Already tilted to the right by President Donald Trump's nominations, the US Supreme Court is facing a test case on abortion rights, one of the most polarising issues in an already divided nation.
A clinic and two doctors offering abortions in Louisiana have appealed to the Supreme Court to block a law restricting access to abortion that is due to come into force next week in the conservative southern state.
The law, approved in 2014, would require doctors offering abortions to have admitting privileges at a hospital within 30 miles of where they operate.
Louisiana argues that the risks of complications arising during an abortion procedure mean that patients may need to be transferred to a nearby hospital where doctors could step in.
That argument was endorsed by a state appeals court and the law will come into effect on Monday unless challenged by the Supreme Court.
A similar law limiting abortion access in Texas was struck down by the Supreme Court in 2016.
But since President Trump came to office two years ago, he has appointed two new conservative justices, tilting the balance of the court sharply to the right.
A decision not to take up the case would encourage the American right-wing and evangelical movement to step up challenges to longstanding abortion laws.
The plaintiffs in the Louisiana case argue the new law "will have disastrous consequences for women in the state," where 10,000 women seek abortions every year.
"Louisiana's admitting privileges requirement would leave only one physician providing abortions in the entire state and that all-but-one clinic that provides abortion care would be forced to close," they said.
They said the Texas law, adopted in 2013, led to the closure of half of the services offering abortions in the state, before being overturned by the Supreme Court three years later.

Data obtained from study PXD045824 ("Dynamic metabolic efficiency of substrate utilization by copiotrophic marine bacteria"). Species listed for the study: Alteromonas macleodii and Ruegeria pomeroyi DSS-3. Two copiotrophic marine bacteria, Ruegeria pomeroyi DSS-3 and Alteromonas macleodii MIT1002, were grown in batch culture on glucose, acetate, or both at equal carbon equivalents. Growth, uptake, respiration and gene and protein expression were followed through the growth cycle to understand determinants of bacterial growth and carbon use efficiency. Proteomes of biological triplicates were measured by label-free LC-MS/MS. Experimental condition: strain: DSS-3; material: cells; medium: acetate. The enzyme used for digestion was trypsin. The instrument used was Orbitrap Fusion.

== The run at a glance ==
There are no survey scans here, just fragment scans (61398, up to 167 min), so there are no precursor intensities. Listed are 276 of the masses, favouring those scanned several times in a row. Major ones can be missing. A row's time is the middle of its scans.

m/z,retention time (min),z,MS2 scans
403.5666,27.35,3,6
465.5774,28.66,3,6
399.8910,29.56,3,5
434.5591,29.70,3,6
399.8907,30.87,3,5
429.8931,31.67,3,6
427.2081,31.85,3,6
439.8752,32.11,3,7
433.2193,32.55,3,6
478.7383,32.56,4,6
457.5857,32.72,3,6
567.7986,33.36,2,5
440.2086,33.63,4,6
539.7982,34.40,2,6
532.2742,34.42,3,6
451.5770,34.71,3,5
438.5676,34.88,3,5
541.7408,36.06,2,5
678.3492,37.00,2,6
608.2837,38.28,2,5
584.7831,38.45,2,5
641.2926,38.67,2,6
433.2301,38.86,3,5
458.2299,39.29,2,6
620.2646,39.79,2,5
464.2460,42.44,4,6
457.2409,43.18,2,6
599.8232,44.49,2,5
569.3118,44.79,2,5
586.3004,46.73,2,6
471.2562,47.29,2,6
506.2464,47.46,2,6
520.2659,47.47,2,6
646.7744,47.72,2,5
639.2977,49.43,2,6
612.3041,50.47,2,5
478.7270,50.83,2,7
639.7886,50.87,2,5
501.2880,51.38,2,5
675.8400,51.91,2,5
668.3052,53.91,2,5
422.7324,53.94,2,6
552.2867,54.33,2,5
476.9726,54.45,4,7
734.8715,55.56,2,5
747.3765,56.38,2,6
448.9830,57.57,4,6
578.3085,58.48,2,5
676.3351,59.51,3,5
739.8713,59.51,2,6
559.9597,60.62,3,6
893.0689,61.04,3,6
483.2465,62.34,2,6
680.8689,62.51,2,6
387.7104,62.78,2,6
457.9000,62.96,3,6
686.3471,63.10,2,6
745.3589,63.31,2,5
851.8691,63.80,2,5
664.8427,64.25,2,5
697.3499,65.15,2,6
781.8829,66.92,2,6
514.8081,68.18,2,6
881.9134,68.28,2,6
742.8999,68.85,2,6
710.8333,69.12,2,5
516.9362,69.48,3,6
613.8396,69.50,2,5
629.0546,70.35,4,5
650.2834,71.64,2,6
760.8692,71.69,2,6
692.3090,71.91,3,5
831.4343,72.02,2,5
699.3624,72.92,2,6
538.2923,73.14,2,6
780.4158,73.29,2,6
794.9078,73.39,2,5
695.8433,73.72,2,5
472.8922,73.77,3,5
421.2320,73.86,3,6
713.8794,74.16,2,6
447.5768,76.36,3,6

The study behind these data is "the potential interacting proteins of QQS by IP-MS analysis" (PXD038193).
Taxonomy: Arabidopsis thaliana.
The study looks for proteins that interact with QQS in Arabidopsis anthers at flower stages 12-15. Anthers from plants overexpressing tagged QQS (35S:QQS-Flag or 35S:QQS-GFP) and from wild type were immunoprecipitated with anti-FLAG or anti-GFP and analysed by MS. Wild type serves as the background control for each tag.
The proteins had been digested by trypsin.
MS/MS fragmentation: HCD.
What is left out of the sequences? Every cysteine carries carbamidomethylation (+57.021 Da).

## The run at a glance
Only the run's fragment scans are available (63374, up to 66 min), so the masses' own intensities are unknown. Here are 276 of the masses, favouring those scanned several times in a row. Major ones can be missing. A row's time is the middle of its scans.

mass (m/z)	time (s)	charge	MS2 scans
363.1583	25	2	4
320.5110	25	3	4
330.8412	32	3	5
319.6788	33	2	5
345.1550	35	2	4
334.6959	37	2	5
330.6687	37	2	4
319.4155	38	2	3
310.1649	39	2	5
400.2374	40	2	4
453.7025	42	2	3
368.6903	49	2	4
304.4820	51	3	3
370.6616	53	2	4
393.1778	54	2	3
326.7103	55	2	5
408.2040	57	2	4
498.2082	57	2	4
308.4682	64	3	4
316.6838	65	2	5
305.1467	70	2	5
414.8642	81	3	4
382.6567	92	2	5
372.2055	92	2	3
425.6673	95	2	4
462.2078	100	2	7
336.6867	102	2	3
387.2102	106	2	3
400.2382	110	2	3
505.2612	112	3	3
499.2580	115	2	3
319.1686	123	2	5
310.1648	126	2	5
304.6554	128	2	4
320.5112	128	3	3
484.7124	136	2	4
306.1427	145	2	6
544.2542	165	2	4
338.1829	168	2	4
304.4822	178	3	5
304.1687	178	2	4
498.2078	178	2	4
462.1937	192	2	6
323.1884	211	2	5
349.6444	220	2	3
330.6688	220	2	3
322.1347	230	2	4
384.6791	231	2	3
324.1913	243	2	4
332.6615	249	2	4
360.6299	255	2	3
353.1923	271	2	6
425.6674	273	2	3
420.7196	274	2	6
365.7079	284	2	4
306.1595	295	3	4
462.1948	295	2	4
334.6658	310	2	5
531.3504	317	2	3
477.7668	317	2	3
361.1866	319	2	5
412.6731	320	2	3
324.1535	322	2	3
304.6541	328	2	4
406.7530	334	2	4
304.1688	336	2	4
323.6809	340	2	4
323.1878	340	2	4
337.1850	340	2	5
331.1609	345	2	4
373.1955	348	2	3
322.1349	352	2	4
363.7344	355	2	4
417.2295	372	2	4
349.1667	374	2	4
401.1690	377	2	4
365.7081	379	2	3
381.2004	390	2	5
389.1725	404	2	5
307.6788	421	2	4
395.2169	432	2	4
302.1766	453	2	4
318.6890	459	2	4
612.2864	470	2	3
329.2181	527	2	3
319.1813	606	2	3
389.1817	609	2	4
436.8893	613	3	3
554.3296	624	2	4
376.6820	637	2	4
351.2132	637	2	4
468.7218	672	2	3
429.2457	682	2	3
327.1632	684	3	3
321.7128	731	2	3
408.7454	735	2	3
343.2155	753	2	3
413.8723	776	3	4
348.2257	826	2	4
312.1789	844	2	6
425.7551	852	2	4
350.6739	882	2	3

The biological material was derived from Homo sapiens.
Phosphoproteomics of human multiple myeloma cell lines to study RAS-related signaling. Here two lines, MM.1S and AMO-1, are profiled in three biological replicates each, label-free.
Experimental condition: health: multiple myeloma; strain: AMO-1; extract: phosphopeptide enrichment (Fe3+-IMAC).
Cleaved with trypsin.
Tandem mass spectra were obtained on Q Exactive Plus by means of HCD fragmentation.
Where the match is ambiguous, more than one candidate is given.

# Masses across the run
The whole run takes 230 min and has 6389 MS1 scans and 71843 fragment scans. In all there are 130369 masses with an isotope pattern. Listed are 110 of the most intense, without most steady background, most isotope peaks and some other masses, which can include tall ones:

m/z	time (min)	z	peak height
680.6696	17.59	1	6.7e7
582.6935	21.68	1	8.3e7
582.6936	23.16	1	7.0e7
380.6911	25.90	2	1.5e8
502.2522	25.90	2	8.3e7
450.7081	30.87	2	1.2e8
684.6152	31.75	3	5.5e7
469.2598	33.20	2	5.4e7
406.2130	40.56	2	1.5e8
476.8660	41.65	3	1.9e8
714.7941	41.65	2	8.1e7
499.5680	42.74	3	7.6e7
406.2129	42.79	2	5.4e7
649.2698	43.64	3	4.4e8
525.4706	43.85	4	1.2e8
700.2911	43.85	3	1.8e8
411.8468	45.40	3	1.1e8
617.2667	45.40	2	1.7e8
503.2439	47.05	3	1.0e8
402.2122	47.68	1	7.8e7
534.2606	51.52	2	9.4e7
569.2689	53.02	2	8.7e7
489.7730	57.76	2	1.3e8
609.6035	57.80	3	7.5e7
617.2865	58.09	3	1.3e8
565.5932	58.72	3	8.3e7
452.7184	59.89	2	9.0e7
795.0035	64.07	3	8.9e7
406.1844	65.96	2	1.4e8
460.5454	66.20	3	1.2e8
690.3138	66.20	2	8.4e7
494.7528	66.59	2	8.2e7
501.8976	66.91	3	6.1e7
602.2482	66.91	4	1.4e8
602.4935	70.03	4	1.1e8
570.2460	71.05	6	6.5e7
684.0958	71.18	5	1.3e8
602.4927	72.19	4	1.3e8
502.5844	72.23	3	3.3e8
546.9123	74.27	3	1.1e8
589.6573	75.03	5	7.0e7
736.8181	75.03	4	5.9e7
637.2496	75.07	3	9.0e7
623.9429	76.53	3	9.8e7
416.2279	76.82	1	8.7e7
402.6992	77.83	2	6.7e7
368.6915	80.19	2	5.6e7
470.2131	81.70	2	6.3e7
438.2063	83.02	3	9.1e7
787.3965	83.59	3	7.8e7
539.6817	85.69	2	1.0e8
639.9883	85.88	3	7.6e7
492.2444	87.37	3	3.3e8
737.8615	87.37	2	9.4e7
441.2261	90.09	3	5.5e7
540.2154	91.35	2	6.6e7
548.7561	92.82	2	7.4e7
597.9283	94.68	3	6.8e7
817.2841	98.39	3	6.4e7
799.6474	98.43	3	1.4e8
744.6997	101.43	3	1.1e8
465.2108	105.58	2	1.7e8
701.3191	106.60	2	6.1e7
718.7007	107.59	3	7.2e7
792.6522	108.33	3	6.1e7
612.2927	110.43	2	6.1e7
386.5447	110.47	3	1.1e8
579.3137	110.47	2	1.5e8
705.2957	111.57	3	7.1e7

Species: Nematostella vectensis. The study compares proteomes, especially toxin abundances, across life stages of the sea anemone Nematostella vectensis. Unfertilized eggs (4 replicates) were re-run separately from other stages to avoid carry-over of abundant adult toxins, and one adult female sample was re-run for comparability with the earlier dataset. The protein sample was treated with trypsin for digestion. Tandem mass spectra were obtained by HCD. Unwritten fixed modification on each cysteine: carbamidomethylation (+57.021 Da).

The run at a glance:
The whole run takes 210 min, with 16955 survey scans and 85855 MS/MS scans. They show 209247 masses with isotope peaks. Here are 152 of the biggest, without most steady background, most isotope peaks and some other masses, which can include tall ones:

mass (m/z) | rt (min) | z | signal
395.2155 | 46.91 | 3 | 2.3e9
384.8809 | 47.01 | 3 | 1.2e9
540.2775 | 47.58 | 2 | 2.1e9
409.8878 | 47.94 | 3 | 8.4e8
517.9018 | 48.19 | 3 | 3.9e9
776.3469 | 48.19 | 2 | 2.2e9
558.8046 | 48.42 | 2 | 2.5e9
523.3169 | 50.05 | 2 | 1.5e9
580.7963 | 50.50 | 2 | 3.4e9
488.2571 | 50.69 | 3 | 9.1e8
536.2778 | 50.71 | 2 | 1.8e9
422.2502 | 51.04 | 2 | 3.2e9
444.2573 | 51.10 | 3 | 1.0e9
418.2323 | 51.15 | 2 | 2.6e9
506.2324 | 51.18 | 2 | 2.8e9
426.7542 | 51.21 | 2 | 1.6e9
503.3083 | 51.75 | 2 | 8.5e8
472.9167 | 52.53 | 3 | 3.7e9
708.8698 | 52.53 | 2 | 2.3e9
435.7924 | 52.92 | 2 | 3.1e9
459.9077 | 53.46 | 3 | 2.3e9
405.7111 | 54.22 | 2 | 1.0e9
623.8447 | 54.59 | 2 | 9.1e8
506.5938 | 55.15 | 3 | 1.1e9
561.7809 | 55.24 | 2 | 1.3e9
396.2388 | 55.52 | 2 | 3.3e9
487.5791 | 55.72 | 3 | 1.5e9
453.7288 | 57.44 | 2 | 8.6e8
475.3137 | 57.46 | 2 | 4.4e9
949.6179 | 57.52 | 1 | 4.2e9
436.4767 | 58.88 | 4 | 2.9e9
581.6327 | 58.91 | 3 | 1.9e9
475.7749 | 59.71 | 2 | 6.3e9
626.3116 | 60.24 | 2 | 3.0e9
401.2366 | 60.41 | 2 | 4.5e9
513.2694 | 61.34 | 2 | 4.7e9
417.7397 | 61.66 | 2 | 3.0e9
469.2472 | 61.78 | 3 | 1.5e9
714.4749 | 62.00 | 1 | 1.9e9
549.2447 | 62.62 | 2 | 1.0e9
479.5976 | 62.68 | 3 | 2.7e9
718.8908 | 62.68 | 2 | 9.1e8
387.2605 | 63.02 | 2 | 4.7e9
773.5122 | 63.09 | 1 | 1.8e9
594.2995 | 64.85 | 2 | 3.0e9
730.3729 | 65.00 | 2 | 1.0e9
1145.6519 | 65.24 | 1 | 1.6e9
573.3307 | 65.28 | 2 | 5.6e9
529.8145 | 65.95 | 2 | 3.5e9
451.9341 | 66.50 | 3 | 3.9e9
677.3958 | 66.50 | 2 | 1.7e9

Despite being a twice-divorced former casino mogul, Mr Trump won over the powerful evangelical right by promising to appoint judges opposed to abortion rights.
Once in office, he made good on his pledge by nominating Neil Gorsuch and Brett Kavanaugh, tipping the balance of the court to five conservative justices and just four liberals.
Both men stressed the importance of legal precedent in their confirmation hearings, but anti-abortion activists saw their appointments as a chance to assail the landmark 1973 Supreme Court ruling allowing abortion, known as Roe v Wade.
The Louisiana case will prove a key stress test for that ruling.
If either one of the new appointees sides with the progressives, the top court can freeze the Louisiana law.
Otherwise, the court will not intercede and the law will go into effect.
Defenders of women's right to abortion fear that silence from the court will encourage other states to follow Louisiana's lead.
A 57-percent majority of Americans back women's right to seek abortions, but the hot-button issue cuts deeply along political and religious lines, according to a survey by the Pew Research Center.
Some 59 percent of Republicans and 61 percent of evangelicals say that abortion should be illegal in all or most cases.
Since Roe v. Wade came into effect, states have sought ways to restrict access, trying to impose delays and threatening non-reimbursement of costs to patients.
That has led to huge regional disparities in the availability of abortions, with more than 500 centers offering them in California and only four in Kansas, according to the Guttmacher Institute.
The Guttmacher Institute said the "changing composition of the Supreme Court has heightened the risks" of restrictions on access to abortions.
"Anti-abortion politicians are hoping that the Supreme Court will stand by and let them legislate abortion out of reach - without the court ever having to reverse Roe v. Wade," said Nancy Northup, head of the Center for Reproductive Rights.
"That would be death to Roe by a thousand cuts," she said in an opinion piece in the new York Times.